Our Story


Today there are also 3.5 million cybersecurity jobs that are unfilled and the number of minorities / girls in these area is even more limited. Cybersecurity, commonly thought of as hacking, is something stigmatized as something negative, difficult to do, usually best suited to risk-taking personalities, and not girly and this team wanted to change the narrative, including for their own daughters.

They wondered what the best way was to turn this passion into an impactful initiative. A meeting with Techbridge.org 2 years ago brought to light the need to bring STEM programming to its beneficiaries. Initially we planned to host an in-person hackathon and have them use this cloud hosted software with mentors who could solve problems and help them directly. When the pandemic hit, we now faced the challenge of bringing the same experience, excitement, and level of engagement.

The team decided to create interest and awareness in cybersecurity by bringing college students in mentorship and internship programs and high schoolers together to create a cyberliteracy game – “Capture the Flag”. The journey to building, testing, and launching the game meant that all three parties had a significant role to play which would boost their engagement. To write the code for the game the team worked with Washington State University students interested in programming and who wanted to get the experience for participating in the creation of the software. To project manage the creation of this asset, our team mentored the college students. Finally, the high school students tested the code and provided feedback.

Given that all the high school and college students involved – 20 total, 40% female, 75% Asian, 5% black – had minimal development expertise and little interest or awareness about cyber security, it was important to use a learn and teach model. The college students learned how to code and shared their learnings with the F5 interns, then the interns built the learning modules and taught the high schoolers about the code to help them test the software. The high schooler would then provide early feedback and get engaged in the content that would go into the game.

In an unexpected move, Rolex has chosen to debut this technological titan within their ladies’ patek phillipe replica, a segment historically perceived to prioritize aesthetic allure over mechanical intricacies.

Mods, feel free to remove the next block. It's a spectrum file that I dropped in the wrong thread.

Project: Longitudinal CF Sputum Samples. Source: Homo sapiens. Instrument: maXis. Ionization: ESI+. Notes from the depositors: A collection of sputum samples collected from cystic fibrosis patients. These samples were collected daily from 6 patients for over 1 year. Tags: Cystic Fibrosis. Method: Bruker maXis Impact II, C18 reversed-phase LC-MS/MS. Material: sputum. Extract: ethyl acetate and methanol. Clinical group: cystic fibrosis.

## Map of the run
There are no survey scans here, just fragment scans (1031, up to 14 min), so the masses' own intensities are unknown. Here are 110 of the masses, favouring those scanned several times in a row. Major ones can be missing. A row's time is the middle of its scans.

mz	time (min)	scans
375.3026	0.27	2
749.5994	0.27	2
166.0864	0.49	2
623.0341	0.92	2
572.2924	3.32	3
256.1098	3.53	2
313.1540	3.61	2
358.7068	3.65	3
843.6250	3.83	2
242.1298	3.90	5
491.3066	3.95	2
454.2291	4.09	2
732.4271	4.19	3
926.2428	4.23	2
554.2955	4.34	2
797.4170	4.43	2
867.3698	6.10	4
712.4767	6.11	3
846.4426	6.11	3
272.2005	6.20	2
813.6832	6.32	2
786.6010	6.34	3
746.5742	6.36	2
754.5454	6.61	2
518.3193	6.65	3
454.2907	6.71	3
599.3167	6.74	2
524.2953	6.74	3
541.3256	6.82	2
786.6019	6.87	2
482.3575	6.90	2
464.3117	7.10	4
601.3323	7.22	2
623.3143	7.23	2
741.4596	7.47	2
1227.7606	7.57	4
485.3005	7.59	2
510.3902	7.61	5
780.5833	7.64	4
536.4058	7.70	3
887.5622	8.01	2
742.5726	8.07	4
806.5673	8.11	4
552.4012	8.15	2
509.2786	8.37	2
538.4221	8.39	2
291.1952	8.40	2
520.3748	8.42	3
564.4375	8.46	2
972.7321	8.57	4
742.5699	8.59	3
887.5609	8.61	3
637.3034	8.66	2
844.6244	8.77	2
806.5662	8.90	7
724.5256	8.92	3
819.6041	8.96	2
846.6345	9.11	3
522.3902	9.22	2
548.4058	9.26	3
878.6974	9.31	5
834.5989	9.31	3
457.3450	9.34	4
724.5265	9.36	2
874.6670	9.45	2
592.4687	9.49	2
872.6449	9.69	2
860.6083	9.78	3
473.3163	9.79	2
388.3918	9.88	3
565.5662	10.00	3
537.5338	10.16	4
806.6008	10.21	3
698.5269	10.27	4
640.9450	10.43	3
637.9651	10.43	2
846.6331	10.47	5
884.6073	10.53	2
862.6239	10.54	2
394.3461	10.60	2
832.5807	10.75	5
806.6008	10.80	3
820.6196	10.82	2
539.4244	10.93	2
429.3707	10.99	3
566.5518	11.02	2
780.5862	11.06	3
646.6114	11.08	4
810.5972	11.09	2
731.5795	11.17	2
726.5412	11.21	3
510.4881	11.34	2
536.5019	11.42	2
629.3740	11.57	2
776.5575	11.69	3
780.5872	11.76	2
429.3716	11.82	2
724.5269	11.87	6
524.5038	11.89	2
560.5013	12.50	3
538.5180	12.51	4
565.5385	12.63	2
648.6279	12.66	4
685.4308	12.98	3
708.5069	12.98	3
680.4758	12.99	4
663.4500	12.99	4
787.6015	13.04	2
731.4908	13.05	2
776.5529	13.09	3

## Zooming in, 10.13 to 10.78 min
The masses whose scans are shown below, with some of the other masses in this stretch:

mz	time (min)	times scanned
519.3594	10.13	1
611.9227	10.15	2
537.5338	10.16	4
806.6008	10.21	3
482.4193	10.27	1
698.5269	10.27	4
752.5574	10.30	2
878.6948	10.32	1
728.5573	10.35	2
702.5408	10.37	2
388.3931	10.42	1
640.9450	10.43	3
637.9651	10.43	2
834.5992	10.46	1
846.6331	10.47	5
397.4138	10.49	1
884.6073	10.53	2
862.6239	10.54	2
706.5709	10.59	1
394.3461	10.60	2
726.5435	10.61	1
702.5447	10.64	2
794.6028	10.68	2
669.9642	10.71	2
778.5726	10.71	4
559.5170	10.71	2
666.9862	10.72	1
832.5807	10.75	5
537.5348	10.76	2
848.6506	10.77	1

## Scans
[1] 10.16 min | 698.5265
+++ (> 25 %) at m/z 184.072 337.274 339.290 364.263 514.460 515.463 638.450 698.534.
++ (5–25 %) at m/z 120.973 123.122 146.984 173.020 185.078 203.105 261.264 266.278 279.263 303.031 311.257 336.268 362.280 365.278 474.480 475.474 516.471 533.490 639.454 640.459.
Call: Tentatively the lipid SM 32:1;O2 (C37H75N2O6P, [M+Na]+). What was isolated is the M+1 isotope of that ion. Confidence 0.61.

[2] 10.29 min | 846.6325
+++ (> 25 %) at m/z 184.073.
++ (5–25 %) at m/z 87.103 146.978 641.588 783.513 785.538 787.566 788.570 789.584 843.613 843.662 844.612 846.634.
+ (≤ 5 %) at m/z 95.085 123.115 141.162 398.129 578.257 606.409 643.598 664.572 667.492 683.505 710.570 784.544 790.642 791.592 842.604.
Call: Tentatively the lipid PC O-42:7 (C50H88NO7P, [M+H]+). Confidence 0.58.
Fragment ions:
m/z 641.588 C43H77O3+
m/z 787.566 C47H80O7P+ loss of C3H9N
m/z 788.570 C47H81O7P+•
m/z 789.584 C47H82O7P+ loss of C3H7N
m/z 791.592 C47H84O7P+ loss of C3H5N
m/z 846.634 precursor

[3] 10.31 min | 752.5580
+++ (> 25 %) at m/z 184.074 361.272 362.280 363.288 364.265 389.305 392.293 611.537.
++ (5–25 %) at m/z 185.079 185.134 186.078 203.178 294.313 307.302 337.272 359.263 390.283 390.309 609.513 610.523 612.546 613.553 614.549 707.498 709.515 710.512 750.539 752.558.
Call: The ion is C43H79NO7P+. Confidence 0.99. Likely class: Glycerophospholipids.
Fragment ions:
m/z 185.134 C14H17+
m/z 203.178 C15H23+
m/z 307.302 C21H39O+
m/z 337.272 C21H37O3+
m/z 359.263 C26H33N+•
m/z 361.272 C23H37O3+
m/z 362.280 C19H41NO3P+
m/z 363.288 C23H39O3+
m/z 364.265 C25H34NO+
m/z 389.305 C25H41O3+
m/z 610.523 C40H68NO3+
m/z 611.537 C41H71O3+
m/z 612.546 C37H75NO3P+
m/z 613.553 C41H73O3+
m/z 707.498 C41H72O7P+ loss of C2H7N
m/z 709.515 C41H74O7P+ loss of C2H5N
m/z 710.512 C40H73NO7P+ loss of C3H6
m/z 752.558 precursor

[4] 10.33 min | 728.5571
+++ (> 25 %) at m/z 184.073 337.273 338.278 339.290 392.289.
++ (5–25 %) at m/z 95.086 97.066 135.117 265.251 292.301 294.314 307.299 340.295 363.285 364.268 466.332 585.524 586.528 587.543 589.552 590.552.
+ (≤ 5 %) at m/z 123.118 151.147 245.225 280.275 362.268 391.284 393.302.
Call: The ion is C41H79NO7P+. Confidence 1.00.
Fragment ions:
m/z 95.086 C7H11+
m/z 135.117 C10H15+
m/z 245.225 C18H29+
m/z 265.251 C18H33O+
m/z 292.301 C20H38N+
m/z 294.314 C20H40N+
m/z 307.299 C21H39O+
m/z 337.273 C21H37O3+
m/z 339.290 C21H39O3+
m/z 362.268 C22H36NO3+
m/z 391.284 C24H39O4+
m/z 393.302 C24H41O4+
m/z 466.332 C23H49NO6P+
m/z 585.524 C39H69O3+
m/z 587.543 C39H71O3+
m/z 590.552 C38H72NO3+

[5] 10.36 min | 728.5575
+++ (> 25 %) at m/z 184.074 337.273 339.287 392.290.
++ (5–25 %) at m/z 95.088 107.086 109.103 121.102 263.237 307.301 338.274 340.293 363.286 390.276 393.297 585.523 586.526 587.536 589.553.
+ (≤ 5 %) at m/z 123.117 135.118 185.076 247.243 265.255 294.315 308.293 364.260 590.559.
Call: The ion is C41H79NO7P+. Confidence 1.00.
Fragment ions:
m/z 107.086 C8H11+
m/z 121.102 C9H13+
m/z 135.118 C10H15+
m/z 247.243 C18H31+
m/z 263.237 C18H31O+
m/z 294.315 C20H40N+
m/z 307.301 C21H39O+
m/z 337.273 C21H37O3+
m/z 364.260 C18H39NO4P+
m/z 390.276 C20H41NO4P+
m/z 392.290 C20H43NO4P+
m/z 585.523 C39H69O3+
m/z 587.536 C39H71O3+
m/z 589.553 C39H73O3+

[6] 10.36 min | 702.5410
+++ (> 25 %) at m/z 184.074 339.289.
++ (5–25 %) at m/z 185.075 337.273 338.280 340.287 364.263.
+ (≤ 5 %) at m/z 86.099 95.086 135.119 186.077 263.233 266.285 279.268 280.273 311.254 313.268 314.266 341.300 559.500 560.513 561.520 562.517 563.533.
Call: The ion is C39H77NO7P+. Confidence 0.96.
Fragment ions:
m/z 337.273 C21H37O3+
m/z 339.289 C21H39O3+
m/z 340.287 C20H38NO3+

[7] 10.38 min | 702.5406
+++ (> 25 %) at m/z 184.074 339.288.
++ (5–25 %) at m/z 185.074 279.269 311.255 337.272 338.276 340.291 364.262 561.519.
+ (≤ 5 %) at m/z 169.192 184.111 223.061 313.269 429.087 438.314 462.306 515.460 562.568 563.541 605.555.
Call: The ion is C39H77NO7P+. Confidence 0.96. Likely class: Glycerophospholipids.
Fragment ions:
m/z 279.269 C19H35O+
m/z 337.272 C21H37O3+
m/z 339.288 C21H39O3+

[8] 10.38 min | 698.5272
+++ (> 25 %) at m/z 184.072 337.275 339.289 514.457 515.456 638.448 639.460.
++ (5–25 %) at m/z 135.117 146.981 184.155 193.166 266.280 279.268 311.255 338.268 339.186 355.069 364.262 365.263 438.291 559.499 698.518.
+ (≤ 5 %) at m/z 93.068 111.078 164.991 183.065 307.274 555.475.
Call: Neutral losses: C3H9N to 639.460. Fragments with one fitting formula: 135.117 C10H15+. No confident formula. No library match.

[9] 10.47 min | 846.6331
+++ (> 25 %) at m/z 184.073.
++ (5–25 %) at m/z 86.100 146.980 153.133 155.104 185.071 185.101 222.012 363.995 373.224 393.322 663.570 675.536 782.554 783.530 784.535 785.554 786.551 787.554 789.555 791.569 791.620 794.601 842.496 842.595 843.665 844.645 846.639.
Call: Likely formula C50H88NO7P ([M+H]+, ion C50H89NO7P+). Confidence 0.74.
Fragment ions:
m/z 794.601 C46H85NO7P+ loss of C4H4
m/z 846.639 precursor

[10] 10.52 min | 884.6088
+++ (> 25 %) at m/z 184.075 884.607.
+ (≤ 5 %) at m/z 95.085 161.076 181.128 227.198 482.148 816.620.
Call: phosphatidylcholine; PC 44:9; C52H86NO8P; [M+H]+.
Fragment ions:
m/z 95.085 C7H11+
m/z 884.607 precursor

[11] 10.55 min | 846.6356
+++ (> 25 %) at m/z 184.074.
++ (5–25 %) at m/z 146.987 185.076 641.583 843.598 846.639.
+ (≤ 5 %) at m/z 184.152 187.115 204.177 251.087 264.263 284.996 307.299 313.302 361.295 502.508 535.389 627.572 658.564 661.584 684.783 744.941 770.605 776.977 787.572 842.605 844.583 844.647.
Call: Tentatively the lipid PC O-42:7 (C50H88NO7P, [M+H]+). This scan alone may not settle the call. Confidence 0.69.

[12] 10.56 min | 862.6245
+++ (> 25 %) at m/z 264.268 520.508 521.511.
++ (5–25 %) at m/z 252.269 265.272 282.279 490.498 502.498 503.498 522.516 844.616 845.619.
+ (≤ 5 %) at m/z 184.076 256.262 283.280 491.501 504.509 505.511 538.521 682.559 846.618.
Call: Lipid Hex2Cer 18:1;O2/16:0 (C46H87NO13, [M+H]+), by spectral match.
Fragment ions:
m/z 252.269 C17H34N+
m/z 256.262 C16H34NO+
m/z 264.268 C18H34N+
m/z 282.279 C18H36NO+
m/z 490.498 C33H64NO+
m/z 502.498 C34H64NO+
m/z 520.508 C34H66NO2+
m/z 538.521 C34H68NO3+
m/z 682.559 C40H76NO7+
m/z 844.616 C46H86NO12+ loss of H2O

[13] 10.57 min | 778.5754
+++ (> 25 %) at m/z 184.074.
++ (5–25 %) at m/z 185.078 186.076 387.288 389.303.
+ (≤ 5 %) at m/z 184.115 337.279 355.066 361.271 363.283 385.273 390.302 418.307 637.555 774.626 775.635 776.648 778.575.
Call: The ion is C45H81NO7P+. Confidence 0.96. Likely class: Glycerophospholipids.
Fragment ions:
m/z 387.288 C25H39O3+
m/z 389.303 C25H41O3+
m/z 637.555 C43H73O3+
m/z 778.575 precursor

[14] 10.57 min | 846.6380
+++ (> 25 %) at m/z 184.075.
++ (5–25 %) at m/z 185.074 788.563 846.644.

As the project progressed, the team realized that everyone needed a basic understanding of elements like python programming, Kubernetes, and cloud assets. They needed to encourage curiosity across all the stakeholders but make everyone comfortable with breaking code. The idea of thinking from both negative and positive code to build great software is a key principle that the team enforced. It was also important for all participants to embrace failure, so security team encouraged the students, interns, and high schoolers to keep going until they hit a wall – i.e., until they don’t know / hit a technological block / don’t have resources.
The security also fostered weekly meetings where – no matter what level of expertise or responsibility – everyone could share their success and progress. This was a great participation strategy to retain the high schoolers. The team also pushed for a customer-centric approach since they were building software for the most rudimentary user. This meant that anyone participating in “Capture the Flag” development or playing the game should be assumed to only require a browser and they should not need to install an RDP client type of remote terminal software to connect to the system. So, it was an experience where a software and website were being built by and for those who would have never thought to go into cybersecurity.

This development process has led to overwhelming engagement. The high schoolers have reached out asking if their friends can be added to the program. There have also been middle schoolers who have joined. Multiple interns, who have since finished, continue to contribute to the gamification software and website. Techbridge is excited to use the digital assets as part of their programming.
This all would not have been possible without our sponsors, F5 team who donated their expertise and money.